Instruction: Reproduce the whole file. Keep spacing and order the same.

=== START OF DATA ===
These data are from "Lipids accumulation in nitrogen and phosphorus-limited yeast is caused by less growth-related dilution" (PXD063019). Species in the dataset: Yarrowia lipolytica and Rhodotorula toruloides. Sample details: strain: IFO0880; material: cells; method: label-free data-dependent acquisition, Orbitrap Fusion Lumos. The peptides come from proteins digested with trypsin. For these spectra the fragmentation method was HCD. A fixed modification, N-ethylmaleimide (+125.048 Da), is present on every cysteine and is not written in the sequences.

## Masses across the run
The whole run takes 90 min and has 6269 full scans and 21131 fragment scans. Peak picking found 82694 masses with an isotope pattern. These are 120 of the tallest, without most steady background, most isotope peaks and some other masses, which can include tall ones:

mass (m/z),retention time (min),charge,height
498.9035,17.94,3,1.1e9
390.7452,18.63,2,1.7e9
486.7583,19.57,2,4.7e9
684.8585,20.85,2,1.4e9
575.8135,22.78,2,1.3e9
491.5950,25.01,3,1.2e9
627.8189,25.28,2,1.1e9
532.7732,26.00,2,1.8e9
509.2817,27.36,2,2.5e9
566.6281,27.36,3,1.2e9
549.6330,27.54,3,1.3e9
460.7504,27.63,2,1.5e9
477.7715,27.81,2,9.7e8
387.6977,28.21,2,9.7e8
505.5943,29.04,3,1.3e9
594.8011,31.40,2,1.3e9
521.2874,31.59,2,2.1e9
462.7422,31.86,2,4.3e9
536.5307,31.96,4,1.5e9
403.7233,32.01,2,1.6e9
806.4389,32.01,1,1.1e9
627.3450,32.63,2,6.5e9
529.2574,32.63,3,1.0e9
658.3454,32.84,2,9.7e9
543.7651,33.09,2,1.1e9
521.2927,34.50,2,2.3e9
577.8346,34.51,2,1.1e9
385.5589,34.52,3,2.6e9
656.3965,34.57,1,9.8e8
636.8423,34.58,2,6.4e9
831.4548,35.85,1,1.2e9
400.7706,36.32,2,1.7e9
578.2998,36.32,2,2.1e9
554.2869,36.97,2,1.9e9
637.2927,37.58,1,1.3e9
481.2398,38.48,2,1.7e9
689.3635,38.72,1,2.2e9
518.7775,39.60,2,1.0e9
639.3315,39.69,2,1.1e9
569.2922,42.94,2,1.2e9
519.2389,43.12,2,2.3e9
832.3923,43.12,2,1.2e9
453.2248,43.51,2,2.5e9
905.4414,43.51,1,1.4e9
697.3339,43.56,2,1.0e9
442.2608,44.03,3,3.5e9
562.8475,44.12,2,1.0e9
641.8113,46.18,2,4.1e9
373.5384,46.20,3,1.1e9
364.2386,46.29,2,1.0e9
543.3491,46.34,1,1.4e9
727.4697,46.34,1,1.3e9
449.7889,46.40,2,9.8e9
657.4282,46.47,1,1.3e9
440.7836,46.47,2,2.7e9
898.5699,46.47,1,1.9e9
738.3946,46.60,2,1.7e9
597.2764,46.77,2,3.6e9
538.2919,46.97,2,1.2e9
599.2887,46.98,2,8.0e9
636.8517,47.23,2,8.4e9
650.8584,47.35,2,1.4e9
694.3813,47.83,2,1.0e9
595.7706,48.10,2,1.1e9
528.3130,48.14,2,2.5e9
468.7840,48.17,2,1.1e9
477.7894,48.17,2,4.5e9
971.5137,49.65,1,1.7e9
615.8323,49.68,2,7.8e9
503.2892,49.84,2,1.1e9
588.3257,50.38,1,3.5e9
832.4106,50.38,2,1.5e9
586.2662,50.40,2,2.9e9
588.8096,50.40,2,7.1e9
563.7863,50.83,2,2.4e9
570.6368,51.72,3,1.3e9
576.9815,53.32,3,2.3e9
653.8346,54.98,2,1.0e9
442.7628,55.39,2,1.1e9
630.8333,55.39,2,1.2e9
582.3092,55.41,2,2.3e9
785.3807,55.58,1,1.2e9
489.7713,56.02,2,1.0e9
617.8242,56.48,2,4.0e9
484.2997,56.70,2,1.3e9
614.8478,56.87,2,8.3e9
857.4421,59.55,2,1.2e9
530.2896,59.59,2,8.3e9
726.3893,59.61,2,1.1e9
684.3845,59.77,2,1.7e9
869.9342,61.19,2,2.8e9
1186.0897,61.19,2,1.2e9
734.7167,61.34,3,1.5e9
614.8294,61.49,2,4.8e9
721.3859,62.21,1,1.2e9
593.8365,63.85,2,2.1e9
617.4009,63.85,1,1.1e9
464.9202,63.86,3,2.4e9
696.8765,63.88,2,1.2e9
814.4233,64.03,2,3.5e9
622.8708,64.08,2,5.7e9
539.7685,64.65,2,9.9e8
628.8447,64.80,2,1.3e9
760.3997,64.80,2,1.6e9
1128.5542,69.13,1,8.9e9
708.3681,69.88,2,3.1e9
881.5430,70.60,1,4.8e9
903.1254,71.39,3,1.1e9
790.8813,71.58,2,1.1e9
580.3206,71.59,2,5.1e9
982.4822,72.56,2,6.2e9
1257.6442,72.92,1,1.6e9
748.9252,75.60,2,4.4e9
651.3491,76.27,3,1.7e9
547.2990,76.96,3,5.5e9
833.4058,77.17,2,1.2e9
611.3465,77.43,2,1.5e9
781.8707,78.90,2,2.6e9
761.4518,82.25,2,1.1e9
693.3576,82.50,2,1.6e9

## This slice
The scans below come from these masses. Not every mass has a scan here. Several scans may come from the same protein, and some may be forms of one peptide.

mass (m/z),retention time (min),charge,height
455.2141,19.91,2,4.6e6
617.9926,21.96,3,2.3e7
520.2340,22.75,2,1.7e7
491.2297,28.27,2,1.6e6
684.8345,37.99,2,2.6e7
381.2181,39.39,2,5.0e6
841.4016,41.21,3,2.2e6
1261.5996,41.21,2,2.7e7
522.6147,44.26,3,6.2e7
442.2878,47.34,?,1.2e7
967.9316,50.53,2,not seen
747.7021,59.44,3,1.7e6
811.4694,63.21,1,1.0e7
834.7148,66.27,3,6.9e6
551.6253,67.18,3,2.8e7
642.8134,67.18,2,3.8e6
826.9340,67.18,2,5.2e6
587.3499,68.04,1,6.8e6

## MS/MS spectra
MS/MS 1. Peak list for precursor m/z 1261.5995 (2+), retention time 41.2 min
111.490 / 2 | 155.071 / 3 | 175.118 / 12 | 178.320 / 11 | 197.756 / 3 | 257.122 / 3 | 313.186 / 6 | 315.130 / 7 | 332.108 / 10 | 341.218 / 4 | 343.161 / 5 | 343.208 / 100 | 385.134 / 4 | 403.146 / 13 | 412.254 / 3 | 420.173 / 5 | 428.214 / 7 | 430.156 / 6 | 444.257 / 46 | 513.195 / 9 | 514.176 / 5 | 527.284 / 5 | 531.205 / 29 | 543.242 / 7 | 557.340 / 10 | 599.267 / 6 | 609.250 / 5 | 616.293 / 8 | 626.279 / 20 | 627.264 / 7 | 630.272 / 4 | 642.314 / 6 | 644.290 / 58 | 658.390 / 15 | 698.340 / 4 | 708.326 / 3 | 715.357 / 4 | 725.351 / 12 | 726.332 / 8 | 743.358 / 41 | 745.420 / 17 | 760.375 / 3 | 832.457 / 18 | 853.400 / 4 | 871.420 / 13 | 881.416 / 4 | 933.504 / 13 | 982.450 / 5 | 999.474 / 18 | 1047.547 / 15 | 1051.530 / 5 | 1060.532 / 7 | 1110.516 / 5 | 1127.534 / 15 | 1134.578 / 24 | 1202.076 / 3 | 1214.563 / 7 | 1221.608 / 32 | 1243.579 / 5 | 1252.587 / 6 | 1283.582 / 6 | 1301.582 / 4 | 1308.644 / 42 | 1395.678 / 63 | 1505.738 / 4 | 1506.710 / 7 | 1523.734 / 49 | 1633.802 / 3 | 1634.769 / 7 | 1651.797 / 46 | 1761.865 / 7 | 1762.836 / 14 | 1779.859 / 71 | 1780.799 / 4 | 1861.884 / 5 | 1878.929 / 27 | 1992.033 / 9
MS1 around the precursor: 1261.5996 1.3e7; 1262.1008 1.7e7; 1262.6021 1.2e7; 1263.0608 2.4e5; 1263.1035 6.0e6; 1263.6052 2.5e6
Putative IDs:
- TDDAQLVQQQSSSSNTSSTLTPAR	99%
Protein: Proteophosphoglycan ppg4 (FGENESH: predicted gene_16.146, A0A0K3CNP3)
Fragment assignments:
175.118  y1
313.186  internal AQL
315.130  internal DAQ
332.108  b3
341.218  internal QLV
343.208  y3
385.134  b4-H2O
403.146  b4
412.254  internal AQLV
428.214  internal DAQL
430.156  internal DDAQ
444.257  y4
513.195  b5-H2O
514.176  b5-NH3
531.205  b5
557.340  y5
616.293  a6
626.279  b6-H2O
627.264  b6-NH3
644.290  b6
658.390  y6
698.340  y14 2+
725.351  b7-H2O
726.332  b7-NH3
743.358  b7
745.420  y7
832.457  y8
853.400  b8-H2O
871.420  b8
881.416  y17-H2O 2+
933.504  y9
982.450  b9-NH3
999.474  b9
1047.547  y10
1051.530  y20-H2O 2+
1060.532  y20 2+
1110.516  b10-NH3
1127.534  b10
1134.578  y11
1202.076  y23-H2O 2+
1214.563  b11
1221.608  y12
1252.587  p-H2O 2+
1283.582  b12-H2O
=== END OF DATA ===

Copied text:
These data are from "Lipids accumulation in nitrogen and phosphorus-limited yeast is caused by less growth-related dilution" (PXD063019). Species in the dataset: Yarrowia lipolytica and Rhodotorula toruloides. Sample details: strain: IFO0880; material: cells; method: label-free data-dependent acquisition, Orbitrap Fusion Lumos. The peptides come from proteins digested with trypsin. For these spectra the fragmentation method was HCD. A fixed modification, N-ethylmaleimide (+125.048 Da), is present on every cysteine and is not written in the sequences.

## Masses across the run
The whole run takes 90 min and has 6269 full scans and 21131 fragment scans. Peak picking found 82694 masses with an isotope pattern. These are 120 of the tallest, without most steady background, most isotope peaks and some other masses, which can include tall ones:

mass (m/z),retention time (min),charge,height
498.9035,17.94,3,1.1e9
390.7452,18.63,2,1.7e9
486.7583,19.57,2,4.7e9
684.8585,20.85,2,1.4e9
575.8135,22.78,2,1.3e9
491.5950,25.01,3,1.2e9
627.8189,25.28,2,1.1e9
532.7732,26.00,2,1.8e9
509.2817,27.36,2,2.5e9
566.6281,27.36,3,1.2e9
549.6330,27.54,3,1.3e9
460.7504,27.63,2,1.5e9
477.7715,27.81,2,9.7e8
387.6977,28.21,2,9.7e8
505.5943,29.04,3,1.3e9
594.8011,31.40,2,1.3e9
521.2874,31.59,2,2.1e9
462.7422,31.86,2,4.3e9
536.5307,31.96,4,1.5e9
403.7233,32.01,2,1.6e9
806.4389,32.01,1,1.1e9
627.3450,32.63,2,6.5e9
529.2574,32.63,3,1.0e9
658.3454,32.84,2,9.7e9
543.7651,33.09,2,1.1e9
521.2927,34.50,2,2.3e9
577.8346,34.51,2,1.1e9
385.5589,34.52,3,2.6e9
656.3965,34.57,1,9.8e8
636.8423,34.58,2,6.4e9
831.4548,35.85,1,1.2e9
400.7706,36.32,2,1.7e9
578.2998,36.32,2,2.1e9
554.2869,36.97,2,1.9e9
637.2927,37.58,1,1.3e9
481.2398,38.48,2,1.7e9
689.3635,38.72,1,2.2e9
518.7775,39.60,2,1.0e9
639.3315,39.69,2,1.1e9
569.2922,42.94,2,1.2e9
519.2389,43.12,2,2.3e9
832.3923,43.12,2,1.2e9
453.2248,43.51,2,2.5e9
905.4414,43.51,1,1.4e9
697.3339,43.56,2,1.0e9
442.2608,44.03,3,3.5e9
562.8475,44.12,2,1.0e9
641.8113,46.18,2,4.1e9
373.5384,46.20,3,1.1e9
364.2386,46.29,2,1.0e9
543.3491,46.34,1,1.4e9
727.4697,46.34,1,1.3e9
449.7889,46.40,2,9.8e9
657.4282,46.47,1,1.3e9
440.7836,46.47,2,2.7e9
898.5699,46.47,1,1.9e9
738.3946,46.60,2,1.7e9
597.2764,46.77,2,3.6e9
538.2919,46.97,2,1.2e9
599.2887,46.98,2,8.0e9
636.8517,47.23,2,8.4e9
650.8584,47.35,2,1.4e9
694.3813,47.83,2,1.0e9
595.7706,48.10,2,1.1e9
528.3130,48.14,2,2.5e9
468.7840,48.17,2,1.1e9
477.7894,48.17,2,4.5e9
971.5137,49.65,1,1.7e9
615.8323,49.68,2,7.8e9
503.2892,49.84,2,1.1e9
588.3257,50.38,1,3.5e9
832.4106,50.38,2,1.5e9
586.2662,50.40,2,2.9e9
588.8096,50.40,2,7.1e9
563.7863,50.83,2,2.4e9
570.6368,51.72,3,1.3e9
576.9815,53.32,3,2.3e9
653.8346,54.98,2,1.0e9
442.7628,55.39,2,1.1e9
630.8333,55.39,2,1.2e9
582.3092,55.41,2,2.3e9
785.3807,55.58,1,1.2e9
489.7713,56.02,2,1.0e9
617.8242,56.48,2,4.0e9
484.2997,56.70,2,1.3e9
614.8478,56.87,2,8.3e9
857.4421,59.55,2,1.2e9
530.2896,59.59,2,8.3e9
726.3893,59.61,2,1.1e9
684.3845,59.77,2,1.7e9
869.9342,61.19,2,2.8e9
1186.0897,61.19,2,1.2e9
734.7167,61.34,3,1.5e9
614.8294,61.49,2,4.8e9
721.3859,62.21,1,1.2e9
593.8365,63.85,2,2.1e9
617.4009,63.85,1,1.1e9
464.9202,63.86,3,2.4e9
696.8765,63.88,2,1.2e9
814.4233,64.03,2,3.5e9
622.8708,64.08,2,5.7e9
539.7685,64.65,2,9.9e8
628.8447,64.80,2,1.3e9
760.3997,64.80,2,1.6e9
1128.5542,69.13,1,8.9e9
708.3681,69.88,2,3.1e9
881.5430,70.60,1,4.8e9
903.1254,71.39,3,1.1e9
790.8813,71.58,2,1.1e9
580.3206,71.59,2,5.1e9
982.4822,72.56,2,6.2e9
1257.6442,72.92,1,1.6e9
748.9252,75.60,2,4.4e9
651.3491,76.27,3,1.7e9
547.2990,76.96,3,5.5e9
833.4058,77.17,2,1.2e9
611.3465,77.43,2,1.5e9
781.8707,78.90,2,2.6e9
761.4518,82.25,2,1.1e9
693.3576,82.50,2,1.6e9

## This slice
The scans below come from these masses. Not every mass has a scan here. Several scans may come from the same protein, and some may be forms of one peptide.

mass (m/z),retention time (min),charge,height
455.2141,19.91,2,4.6e6
617.9926,21.96,3,2.3e7
520.2340,22.75,2,1.7e7
491.2297,28.27,2,1.6e6
684.8345,37.99,2,2.6e7
381.2181,39.39,2,5.0e6
841.4016,41.21,3,2.2e6
1261.5996,41.21,2,2.7e7
522.6147,44.26,3,6.2e7
442.2878,47.34,?,1.2e7
967.9316,50.53,2,not seen
747.7021,59.44,3,1.7e6
811.4694,63.21,1,1.0e7
834.7148,66.27,3,6.9e6
551.6253,67.18,3,2.8e7
642.8134,67.18,2,3.8e6
826.9340,67.18,2,5.2e6
587.3499,68.04,1,6.8e6

## MS/MS spectra
MS/MS 1. Peak list for precursor m/z 1261.5995 (2+), retention time 41.2 min
111.490 / 2 | 155.071 / 3 | 175.118 / 12 | 178.320 / 11 | 197.756 / 3 | 257.122 / 3 | 313.186 / 6 | 315.130 / 7 | 332.108 / 10 | 341.218 / 4 | 343.161 / 5 | 343.208 / 100 | 385.134 / 4 | 403.146 / 13 | 412.254 / 3 | 420.173 / 5 | 428.214 / 7 | 430.156 / 6 | 444.257 / 46 | 513.195 / 9 | 514.176 / 5 | 527.284 / 5 | 531.205 / 29 | 543.242 / 7 | 557.340 / 10 | 599.267 / 6 | 609.250 / 5 | 616.293 / 8 | 626.279 / 20 | 627.264 / 7 | 630.272 / 4 | 642.314 / 6 | 644.290 / 58 | 658.390 / 15 | 698.340 / 4 | 708.326 / 3 | 715.357 / 4 | 725.351 / 12 | 726.332 / 8 | 743.358 / 41 | 745.420 / 17 | 760.375 / 3 | 832.457 / 18 | 853.400 / 4 | 871.420 / 13 | 881.416 / 4 | 933.504 / 13 | 982.450 / 5 | 999.474 / 18 | 1047.547 / 15 | 1051.530 / 5 | 1060.532 / 7 | 1110.516 / 5 | 1127.534 / 15 | 1134.578 / 24 | 1202.076 / 3 | 1214.563 / 7 | 1221.608 / 32 | 1243.579 / 5 | 1252.587 / 6 | 1283.582 / 6 | 1301.582 / 4 | 1308.644 / 42 | 1395.678 / 63 | 1505.738 / 4 | 1506.710 / 7 | 1523.734 / 49 | 1633.802 / 3 | 1634.769 / 7 | 1651.797 / 46 | 1761.865 / 7 | 1762.836 / 14 | 1779.859 / 71 | 1780.799 / 4 | 1861.884 / 5 | 1878.929 / 27 | 1992.033 / 9
MS1 around the precursor: 1261.5996 1.3e7; 1262.1008 1.7e7; 1262.6021 1.2e7; 1263.0608 2.4e5; 1263.1035 6.0e6; 1263.6052 2.5e6
Putative IDs:
- TDDAQLVQQQSSSSNTSSTLTPAR	99%
Protein: Proteophosphoglycan ppg4 (FGENESH: predicted gene_16.146, A0A0K3CNP3)
Fragment assignments:
175.118  y1
313.186  internal AQL
315.130  internal DAQ
332.108  b3
341.218  internal QLV
343.208  y3
385.134  b4-H2O
403.146  b4
412.254  internal AQLV
428.214  internal DAQL
430.156  internal DDAQ
444.257  y4
513.195  b5-H2O
514.176  b5-NH3
531.205  b5
557.340  y5
616.293  a6
626.279  b6-H2O
627.264  b6-NH3
644.290  b6
658.390  y6
698.340  y14 2+
725.351  b7-H2O
726.332  b7-NH3
743.358  b7
745.420  y7
832.457  y8
853.400  b8-H2O
871.420  b8
881.416  y17-H2O 2+
933.504  y9
982.450  b9-NH3
999.474  b9
1047.547  y10
1051.530  y20-H2O 2+
1060.532  y20 2+
1110.516  b10-NH3
1127.534  b10
1134.578  y11
1202.076  y23-H2O 2+
1214.563  b11
1221.608  y12
1252.587  p-H2O 2+
1283.582  b12-H2O